Some spry and inspired grave humor here, but weighed equally with some unimaginative efforts.

READ REVIEW

LAST LAUGHS

ANIMAL EPITAPHS

Cracked epitaphs from Lewis and Yolen.

This is a collection of 30 tombstone remembrances with an eye for the emphatically stamped exit visa. Ushered along by Timmins’ smoky, gothic artwork—and sometimes over-reliant upon it for effect—these last laughs take on a variety of moods. Sometimes they are gruesome, as with the newt, “so small, / so fine, / so squashed / beneath / the crossing / sign.” There are the macabre and the simply passing: “In his pond, / he peacefully soaked, / then, ever so quietly / croaked.” Goodbye frog—haplessly, hopelessly adrift in the olivy murk, a lily flower as witness and X's for eyes. When writers and artist are in balance, as they are here, or when the Canada goose gets cooked on the high-tension wires, the pages create a world unto themselves, beguiling and sad. It works with the decrepitude of the eel and the spookiness of the piranha’s undoing. But there are also times when the text end of the equation lets the side down. “Firefly’s Last Flight: Lights out.” Or the last of a wizened stag: “Win some. / Lose some. / Venison.” Or the swan’s last note: “A simple song. / It wasn’t long.” In these cases, brevity is not the soul of wit, but lost chances at poking a finger in the eye of the Reaper.

Some spry and inspired grave humor here, but weighed equally with some unimaginative efforts. (Picture book. 7-10)

Pub Date: July 1, 2012

ISBN: 978-1-58089-260-5

Page Count: 32

Publisher: Charlesbridge

Review Posted Online: April 18, 2012

Kirkus Reviews Issue: June 15, 2012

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OTHER GOOSE

RE-NURSERIED AND RE-RHYMED CHILDREN'S CLASSICS

“Little boy blue / come blow your tuba. / The sheep are in Venice, / and the cow’s in Aruba.” Pairing frenetic and garishly colored art to familiar rhymes in “more modern, more fresh, and well…more Goosian” versions, Seibold stakes out Stinky Cheese Man territory to introduce “Jack and Jill / and a pickle named Bill,” the Old Woman Who Lived in a Sneaker (“She had a great big stereo speaker”), Peter Pumpkin Pickle Pepper and about two dozen more “re-nurseried” figures. Against patterned or spray-painted backgrounds, an entire page of umbrella-carrying raindrops float down, a bunch of mice run up (“the clock struck one; / the rest had fun”), cats fiddle for Old King Coal and others, Jack B. Nimble makes a lifelong career out of demonstrating his one trick and a closing rendition of the counting rhyme “One, Two, I Lost My Shoe” is transformed into a clever reprise as many of the characters return to take final bows. Sparkles on the cover; chuckles (despite some lame rhyming) throughout. (Fractured nursery rhymes. 7-9)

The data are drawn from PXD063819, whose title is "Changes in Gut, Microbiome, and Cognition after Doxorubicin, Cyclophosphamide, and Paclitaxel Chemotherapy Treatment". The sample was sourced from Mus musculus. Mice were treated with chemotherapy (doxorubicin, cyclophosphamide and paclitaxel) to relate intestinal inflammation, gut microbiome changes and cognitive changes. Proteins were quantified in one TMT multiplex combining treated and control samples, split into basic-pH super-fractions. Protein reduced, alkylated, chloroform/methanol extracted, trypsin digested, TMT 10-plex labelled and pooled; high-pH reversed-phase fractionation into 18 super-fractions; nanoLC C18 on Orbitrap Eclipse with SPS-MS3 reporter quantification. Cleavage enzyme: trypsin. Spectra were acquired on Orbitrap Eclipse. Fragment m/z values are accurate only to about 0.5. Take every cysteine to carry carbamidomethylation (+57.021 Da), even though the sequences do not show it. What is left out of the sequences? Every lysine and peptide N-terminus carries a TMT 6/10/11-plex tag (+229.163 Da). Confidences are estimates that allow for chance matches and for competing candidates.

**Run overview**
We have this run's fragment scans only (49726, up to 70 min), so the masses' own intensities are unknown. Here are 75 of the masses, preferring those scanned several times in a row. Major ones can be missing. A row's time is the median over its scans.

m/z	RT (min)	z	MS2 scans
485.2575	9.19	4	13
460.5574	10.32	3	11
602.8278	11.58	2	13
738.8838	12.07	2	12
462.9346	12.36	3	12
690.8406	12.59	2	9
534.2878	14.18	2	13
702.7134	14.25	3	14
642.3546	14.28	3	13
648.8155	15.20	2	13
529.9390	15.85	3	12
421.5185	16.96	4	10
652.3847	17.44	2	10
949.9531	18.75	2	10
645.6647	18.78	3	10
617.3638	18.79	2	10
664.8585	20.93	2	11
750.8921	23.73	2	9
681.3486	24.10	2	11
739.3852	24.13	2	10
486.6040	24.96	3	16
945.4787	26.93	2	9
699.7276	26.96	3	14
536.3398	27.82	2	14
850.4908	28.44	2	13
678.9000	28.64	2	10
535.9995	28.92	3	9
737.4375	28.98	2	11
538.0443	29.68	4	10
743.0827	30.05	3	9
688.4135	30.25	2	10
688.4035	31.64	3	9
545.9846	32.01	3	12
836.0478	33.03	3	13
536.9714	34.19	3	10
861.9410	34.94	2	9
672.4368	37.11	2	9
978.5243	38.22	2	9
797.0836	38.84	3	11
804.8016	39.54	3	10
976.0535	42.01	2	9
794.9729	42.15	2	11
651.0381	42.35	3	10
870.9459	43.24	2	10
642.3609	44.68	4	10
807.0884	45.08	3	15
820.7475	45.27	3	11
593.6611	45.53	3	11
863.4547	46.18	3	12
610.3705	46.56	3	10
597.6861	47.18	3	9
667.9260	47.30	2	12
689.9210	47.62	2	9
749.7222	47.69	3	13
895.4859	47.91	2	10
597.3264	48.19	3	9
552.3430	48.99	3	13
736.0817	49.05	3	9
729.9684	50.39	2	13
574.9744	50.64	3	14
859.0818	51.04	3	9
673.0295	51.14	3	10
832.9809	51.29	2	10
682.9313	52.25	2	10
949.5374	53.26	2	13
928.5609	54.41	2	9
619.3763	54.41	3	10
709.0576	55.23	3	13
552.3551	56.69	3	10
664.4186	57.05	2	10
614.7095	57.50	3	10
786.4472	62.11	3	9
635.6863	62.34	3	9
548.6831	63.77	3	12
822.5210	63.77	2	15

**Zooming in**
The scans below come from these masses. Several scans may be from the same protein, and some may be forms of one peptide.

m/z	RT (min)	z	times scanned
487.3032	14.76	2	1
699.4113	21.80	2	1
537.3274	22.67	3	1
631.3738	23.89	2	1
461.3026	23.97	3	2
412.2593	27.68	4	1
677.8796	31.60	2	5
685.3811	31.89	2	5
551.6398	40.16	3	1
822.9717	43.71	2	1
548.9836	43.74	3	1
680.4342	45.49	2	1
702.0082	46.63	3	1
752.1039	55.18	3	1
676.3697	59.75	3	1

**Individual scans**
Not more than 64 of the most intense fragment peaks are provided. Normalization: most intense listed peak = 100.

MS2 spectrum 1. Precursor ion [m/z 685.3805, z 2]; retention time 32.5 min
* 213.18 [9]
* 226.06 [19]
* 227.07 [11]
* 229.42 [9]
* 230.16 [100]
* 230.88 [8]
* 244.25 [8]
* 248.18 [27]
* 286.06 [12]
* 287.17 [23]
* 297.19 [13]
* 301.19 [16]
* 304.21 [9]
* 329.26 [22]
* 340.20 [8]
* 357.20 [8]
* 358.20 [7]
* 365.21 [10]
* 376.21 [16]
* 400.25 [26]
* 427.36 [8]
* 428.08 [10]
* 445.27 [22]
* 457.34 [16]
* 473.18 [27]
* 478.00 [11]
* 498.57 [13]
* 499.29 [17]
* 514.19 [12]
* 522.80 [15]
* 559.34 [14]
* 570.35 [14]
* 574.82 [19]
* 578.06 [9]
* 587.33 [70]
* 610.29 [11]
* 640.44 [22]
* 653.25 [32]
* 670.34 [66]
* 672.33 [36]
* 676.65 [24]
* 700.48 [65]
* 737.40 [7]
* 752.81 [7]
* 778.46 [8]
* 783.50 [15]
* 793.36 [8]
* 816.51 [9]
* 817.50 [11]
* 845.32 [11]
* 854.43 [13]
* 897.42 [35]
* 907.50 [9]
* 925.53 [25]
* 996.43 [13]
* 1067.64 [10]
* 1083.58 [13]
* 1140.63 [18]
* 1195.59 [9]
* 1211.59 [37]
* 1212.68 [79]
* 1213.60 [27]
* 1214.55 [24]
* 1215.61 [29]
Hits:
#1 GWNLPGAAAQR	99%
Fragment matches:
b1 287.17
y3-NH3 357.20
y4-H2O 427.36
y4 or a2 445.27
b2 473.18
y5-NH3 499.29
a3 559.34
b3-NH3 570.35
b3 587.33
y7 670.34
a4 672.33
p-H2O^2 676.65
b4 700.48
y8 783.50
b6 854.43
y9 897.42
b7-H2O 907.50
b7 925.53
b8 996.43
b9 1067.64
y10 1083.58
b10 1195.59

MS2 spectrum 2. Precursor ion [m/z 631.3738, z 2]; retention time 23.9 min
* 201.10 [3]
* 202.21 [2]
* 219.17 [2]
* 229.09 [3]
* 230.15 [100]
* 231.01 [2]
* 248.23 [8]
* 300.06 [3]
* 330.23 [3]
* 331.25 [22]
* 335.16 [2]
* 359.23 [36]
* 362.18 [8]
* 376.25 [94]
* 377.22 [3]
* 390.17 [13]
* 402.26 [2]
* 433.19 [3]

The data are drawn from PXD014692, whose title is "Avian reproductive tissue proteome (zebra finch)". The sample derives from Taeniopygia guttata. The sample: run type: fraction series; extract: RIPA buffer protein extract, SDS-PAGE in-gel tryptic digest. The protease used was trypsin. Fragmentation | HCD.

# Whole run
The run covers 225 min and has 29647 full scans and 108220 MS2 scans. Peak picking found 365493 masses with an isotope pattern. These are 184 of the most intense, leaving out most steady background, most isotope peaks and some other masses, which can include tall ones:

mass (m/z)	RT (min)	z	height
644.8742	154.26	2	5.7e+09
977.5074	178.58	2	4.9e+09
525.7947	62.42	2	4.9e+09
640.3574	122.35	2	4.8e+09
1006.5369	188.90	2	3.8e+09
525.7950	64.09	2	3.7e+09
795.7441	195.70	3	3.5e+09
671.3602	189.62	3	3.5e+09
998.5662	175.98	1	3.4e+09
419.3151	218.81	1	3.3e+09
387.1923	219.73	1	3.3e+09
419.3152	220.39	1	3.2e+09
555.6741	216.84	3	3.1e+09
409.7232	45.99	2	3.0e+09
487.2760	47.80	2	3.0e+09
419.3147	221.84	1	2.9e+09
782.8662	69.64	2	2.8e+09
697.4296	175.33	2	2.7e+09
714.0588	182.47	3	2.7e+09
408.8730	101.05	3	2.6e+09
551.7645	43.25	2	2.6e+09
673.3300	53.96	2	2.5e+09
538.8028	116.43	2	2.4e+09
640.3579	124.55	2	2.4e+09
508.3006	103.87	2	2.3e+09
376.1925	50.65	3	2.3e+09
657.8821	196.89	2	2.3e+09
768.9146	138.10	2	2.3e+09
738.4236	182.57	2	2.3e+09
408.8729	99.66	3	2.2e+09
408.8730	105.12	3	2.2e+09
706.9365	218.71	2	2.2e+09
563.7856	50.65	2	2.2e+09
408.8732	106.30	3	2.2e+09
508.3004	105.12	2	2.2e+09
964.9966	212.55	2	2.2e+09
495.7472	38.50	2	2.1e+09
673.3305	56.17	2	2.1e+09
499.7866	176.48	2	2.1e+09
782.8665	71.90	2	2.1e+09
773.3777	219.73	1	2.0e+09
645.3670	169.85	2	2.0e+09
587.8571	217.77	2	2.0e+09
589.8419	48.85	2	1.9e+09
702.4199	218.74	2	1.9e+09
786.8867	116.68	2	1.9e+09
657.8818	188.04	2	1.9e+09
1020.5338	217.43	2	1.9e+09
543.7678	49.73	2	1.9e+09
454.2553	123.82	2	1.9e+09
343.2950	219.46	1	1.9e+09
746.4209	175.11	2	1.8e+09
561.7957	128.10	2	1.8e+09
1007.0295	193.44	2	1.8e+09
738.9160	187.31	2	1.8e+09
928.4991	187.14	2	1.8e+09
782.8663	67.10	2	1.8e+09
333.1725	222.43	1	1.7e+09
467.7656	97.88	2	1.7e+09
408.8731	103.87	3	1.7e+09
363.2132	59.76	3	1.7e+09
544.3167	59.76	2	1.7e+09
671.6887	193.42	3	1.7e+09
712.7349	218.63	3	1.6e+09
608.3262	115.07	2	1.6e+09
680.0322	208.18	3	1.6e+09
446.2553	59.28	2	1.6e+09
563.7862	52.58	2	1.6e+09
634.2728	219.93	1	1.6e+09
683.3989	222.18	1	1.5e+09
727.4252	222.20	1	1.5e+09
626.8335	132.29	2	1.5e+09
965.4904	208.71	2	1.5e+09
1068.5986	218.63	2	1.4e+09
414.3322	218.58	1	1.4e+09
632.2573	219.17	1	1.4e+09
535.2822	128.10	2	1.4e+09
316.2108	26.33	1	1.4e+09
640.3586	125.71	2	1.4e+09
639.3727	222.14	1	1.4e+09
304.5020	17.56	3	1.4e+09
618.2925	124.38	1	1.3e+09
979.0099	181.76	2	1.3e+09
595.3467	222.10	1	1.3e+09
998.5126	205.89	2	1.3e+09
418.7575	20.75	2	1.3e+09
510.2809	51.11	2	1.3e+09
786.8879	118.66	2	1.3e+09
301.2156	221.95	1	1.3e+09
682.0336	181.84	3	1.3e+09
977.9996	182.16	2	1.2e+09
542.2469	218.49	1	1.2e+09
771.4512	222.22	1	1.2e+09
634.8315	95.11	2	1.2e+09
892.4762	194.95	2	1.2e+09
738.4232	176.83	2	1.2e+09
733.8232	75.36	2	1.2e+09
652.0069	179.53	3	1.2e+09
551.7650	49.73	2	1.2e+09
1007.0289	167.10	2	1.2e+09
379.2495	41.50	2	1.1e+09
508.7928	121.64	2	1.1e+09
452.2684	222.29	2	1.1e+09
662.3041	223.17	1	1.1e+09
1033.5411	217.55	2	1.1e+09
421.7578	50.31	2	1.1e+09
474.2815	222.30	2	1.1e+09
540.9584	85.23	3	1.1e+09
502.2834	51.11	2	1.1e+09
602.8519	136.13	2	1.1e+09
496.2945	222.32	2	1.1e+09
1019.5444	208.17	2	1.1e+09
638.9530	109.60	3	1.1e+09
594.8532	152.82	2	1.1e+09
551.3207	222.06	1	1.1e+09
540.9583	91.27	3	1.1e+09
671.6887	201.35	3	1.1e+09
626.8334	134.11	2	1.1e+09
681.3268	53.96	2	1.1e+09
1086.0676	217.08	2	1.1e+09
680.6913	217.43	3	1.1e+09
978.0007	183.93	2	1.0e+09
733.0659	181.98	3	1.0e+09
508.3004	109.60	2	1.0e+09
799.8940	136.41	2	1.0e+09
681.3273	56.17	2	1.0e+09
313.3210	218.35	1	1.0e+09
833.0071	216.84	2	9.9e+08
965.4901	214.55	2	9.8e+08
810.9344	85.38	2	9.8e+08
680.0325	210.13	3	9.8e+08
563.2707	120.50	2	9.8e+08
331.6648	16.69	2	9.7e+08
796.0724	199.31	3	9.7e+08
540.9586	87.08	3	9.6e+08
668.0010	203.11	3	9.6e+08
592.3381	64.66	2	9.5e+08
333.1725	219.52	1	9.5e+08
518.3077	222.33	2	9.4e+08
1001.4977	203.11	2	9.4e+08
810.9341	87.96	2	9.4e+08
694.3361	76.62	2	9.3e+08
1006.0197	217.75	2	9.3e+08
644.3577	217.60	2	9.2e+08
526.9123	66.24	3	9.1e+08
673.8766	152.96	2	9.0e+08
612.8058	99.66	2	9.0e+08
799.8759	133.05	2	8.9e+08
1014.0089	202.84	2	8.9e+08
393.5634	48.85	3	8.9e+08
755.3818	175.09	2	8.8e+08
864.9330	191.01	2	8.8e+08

Pub Date: Oct. 1, 2010

ISBN: 978-0-8118-6882-2

Page Count: 80

Publisher: Chronicle Books

Review Posted Online: Sept. 15, 2010

Kirkus Reviews Issue: Oct. 1, 2010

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This oversized volume won’t fit on a bookshelf; leave it open on a table to display the art.

NEIGHBORS

THE YARD CRITTERS TOO

From the Neighbors series

Poems celebrate 12 animals that might be found in American backyards.

This collection complements Held and Kim's The Yard Critters (2011), which similarly invites young readers to think about beings that share their world. From ladybugs to chipmunks, each double-page spread features a different creature, one that may be familiar from storybooks, if not from personal experience. In a few short stanzas, the poet describes both attributes and habits. Of the porcupine: “It’s a thrill / to see this / walking quill / cushion // strolling uphill / from the cellar / where he’s built / a den down under.” “So much / does Nature / love her, / Shrew // can birth / ten litters / per year— / whew!” There’s even a riddle: “Flying from Belize to bless our summer, / this ingenious gem is called the ———.” (The word “hummer” appears in a later poem, “Field Mouse.”) Not all the ideas are important or even accurate; this is not an informational book. Nor are these your usual children’s poems. The vocabulary is sophisticated. The rhymes and sound patterns are complex and vary unpredictably. With only 12 poems, this title may seem slight. What adds value are Kim’s intriguing collage illustrations, creating stylized but recognizable animal images set on generous white space with elements crossing the gutter to lead eyes to the text.

This oversized volume won’t fit on a bookshelf; leave it open on a table to display the art. (Picture book/poetry. 7-9)

Pub Date: Jan. 17, 2013

ISBN: 978-0-916754-26-6

Page Count: 32

Publisher: Filsinger & Co.

Review Posted Online: Nov. 14, 2012

Kirkus Reviews Issue: Dec. 1, 2012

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